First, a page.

The Patriots have lost Deion Branch before, and they could lose him again. That depends almost entirely on what Branch is looking for. If he wants more money, he’ll be gone, but if he’ll return for a low price, the Patriots would almost certainly return.
Despite contributing with 51 catches, 702 yards and five touchdowns, Branch appeared to be on the decline this season, particularly in the final four weeks, when he had just three catches for 37 yards. He proved valuable, though, in the playoffs, with eight catches for 148 yards and a touchdown in the three games.
Prediction: Branch will be back for around $2 million. He’ll turn 33 in July, and he learned his lesson from his Seattle departure that it’s a bad idea to leave a good situation for a few extra dollars. His rapport with Brady and Belichick gives him the best chance to win another Super Bowl, and his appreciation of Robert Kraft will weigh heavily into his decision.
The superstar was hardly himself this season, catching just 15 passes for 276 yards and one touchdown, by far the worst of his 11-year career. He was greatly overpaid at $5.5 million this year, and that will definitely be the case next year, when he’s due to make more than $3 million.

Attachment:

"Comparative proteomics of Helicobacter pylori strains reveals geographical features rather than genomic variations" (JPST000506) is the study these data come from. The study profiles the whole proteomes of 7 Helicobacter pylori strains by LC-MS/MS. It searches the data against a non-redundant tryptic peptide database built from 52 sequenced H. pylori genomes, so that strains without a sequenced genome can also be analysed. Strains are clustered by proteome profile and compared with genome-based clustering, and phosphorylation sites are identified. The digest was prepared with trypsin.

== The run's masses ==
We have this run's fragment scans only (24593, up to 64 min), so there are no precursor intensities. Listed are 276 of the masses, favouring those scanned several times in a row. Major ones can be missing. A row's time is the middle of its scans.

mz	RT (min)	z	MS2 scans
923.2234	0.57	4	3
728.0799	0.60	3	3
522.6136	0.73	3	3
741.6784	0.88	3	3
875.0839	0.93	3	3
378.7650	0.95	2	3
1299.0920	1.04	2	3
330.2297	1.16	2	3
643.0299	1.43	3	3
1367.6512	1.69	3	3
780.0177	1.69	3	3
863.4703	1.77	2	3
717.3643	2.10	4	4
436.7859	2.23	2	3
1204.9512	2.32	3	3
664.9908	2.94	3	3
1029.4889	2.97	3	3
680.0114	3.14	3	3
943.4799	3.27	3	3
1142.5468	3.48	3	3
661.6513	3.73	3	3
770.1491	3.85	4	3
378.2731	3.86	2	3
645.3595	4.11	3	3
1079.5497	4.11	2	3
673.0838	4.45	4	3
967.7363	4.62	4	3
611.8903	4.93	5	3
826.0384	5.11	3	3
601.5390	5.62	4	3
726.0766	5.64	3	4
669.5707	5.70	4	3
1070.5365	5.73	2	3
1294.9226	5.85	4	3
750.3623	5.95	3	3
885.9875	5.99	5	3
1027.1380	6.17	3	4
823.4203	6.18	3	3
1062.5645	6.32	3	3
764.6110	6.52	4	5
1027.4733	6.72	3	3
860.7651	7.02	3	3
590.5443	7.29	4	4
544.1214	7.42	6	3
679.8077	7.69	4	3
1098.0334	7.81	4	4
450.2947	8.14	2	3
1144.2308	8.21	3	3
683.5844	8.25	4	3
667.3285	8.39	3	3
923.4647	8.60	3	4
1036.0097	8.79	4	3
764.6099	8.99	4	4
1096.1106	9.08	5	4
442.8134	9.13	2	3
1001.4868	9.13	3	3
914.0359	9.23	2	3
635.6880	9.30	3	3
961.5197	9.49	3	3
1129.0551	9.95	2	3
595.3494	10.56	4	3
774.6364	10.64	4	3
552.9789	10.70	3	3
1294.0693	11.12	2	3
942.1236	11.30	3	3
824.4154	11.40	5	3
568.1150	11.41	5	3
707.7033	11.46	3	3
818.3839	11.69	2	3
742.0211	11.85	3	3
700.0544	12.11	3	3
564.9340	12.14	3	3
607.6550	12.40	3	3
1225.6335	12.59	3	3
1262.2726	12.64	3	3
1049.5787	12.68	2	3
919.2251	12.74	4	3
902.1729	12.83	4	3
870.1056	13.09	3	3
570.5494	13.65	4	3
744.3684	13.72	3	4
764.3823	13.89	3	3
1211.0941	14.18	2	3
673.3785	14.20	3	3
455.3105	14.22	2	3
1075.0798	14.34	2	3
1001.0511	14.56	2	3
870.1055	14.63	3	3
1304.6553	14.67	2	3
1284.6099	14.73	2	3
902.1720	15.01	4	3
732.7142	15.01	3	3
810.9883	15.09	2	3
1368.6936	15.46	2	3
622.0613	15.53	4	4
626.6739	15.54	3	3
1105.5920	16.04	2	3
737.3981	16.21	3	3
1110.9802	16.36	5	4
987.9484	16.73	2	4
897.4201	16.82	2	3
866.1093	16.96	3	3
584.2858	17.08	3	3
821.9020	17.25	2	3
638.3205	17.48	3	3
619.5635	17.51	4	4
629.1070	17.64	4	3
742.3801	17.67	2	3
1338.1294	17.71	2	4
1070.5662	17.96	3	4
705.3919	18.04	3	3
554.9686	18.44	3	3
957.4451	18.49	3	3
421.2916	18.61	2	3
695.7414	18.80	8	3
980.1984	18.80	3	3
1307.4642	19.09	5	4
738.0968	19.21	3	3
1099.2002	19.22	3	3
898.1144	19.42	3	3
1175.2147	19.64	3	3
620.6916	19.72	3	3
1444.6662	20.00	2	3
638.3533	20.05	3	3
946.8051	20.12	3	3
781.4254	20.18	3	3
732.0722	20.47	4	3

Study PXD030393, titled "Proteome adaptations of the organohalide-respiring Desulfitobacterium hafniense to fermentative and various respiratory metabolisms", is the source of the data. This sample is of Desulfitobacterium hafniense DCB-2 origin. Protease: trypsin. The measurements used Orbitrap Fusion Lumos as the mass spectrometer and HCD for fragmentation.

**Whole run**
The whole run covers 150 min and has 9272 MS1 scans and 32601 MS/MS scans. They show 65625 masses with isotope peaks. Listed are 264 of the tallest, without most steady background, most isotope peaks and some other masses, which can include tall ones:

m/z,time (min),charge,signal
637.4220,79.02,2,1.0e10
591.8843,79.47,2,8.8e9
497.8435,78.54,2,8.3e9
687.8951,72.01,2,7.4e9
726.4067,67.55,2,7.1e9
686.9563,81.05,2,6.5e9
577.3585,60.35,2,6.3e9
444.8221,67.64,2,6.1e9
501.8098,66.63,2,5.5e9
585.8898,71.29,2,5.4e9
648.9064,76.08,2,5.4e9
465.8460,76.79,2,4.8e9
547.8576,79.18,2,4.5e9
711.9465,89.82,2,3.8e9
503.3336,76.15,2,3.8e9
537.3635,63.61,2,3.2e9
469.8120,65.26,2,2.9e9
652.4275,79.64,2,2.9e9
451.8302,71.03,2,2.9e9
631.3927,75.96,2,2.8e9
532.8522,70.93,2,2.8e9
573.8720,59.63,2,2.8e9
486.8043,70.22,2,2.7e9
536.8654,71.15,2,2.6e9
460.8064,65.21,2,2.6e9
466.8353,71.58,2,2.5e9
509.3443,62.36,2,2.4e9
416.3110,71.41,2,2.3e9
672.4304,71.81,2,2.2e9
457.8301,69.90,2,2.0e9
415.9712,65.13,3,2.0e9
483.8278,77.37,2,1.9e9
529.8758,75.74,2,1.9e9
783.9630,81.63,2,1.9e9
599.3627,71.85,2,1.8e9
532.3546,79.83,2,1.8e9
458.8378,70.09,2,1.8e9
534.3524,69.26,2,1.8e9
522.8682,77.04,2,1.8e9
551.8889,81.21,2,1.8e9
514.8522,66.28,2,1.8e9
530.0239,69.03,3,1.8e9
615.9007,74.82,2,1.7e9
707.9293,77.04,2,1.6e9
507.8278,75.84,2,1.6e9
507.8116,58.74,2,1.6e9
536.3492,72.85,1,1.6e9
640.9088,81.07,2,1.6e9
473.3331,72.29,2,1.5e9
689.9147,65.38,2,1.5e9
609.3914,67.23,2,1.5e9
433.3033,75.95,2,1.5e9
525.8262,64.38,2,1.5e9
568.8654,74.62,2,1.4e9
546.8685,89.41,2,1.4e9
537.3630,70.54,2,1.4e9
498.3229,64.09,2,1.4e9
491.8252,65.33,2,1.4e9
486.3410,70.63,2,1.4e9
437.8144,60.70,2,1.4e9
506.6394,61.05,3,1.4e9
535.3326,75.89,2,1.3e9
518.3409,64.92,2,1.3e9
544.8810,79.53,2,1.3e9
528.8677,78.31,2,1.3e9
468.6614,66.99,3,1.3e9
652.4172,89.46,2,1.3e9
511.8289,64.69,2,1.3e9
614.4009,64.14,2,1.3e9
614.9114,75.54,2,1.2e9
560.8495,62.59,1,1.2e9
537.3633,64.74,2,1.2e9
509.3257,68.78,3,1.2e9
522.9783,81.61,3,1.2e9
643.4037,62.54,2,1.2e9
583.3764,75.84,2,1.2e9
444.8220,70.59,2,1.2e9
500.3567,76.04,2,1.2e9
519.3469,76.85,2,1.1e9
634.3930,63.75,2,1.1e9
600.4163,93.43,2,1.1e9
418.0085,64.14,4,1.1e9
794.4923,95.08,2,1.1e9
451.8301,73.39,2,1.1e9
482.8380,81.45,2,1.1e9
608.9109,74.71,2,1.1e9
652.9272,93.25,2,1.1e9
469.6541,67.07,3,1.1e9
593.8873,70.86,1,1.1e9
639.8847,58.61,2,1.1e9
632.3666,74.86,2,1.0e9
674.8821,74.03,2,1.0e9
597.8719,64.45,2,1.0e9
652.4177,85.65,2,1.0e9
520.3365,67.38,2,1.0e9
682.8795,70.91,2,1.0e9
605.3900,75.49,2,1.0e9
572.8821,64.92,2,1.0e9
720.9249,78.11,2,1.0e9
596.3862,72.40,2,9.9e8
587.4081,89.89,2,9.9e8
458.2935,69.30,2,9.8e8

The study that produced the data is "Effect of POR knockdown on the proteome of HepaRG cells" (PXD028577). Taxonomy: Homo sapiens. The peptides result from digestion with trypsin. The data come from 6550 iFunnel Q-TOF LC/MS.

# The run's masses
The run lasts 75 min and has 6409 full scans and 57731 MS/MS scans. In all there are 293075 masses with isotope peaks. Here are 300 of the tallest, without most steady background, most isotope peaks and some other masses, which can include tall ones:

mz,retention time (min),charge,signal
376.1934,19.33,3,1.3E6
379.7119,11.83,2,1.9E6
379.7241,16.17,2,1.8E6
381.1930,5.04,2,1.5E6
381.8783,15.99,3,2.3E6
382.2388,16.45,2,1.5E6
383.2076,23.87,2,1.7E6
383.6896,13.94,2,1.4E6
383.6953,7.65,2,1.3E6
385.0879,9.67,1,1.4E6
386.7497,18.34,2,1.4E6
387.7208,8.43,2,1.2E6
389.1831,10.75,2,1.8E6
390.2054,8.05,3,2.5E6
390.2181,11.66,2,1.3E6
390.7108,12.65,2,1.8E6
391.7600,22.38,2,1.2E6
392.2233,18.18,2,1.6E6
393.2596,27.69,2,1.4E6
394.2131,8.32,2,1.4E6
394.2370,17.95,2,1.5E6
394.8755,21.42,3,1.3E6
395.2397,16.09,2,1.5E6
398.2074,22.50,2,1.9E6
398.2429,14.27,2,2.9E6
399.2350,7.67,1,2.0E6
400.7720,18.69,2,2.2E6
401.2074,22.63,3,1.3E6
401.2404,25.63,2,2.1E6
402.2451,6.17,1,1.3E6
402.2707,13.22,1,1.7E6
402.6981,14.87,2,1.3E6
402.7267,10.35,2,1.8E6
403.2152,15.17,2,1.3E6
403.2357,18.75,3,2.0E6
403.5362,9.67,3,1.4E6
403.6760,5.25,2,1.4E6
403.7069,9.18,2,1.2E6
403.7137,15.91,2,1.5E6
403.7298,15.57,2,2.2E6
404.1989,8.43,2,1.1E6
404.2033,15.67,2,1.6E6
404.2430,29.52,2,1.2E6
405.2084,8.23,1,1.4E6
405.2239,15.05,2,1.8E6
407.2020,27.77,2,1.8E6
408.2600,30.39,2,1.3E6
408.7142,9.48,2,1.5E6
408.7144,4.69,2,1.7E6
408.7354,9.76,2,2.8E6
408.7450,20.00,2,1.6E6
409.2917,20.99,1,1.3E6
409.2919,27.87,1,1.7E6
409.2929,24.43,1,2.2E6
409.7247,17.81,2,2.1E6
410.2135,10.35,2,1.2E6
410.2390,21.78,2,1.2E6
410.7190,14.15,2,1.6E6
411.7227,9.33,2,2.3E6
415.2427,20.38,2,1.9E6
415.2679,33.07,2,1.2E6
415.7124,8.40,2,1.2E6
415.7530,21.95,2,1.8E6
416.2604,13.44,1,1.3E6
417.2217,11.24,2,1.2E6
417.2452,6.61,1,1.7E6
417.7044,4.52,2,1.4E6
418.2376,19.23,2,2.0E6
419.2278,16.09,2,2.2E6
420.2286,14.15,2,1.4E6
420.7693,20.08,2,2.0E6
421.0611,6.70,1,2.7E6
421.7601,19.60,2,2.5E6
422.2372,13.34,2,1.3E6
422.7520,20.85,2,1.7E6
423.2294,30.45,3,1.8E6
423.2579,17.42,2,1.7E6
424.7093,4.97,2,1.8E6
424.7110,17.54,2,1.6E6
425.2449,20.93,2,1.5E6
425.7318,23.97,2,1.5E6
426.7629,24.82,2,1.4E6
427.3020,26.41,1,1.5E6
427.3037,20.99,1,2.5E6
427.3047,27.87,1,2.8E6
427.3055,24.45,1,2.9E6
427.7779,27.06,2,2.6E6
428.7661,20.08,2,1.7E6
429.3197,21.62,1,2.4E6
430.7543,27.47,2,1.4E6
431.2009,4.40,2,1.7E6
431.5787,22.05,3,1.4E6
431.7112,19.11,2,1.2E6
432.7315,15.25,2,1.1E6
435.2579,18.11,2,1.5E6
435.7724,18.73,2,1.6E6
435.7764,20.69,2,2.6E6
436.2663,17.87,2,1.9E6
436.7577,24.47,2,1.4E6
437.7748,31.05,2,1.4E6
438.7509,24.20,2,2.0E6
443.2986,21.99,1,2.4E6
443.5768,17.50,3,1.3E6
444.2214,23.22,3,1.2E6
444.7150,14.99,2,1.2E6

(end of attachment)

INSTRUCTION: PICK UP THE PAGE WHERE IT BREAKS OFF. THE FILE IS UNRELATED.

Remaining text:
Prediction: Ocho is gone. The production was bad, but worse was his inability to even get on the field. He never grasped the playbook enough to participate in the no-huddle offense, and he often stalled the entire operation by lining up on the wrong side or looking to Brady for extra instructions. He was a good citizen and caused zero problems during his season in New England, but the Ochocinco experiment did not work. Expect the Patriots to end it now.
One of Belichick’s most-used coaching tenets is simple: “Do your job.” No player follows that mantra better than Green-Ellis. He’s not flashy and isn’t particularly dominant in any one area, but he gets the job done without making mistakes.
That’s why his future in New England is worth questioning. He’s a free agent and has known just one team in his NFL life, but the backfield is a bit crowded with Danny Woodhead and youngsters Stevan Ridley and Shane Vereen waiting for their chances.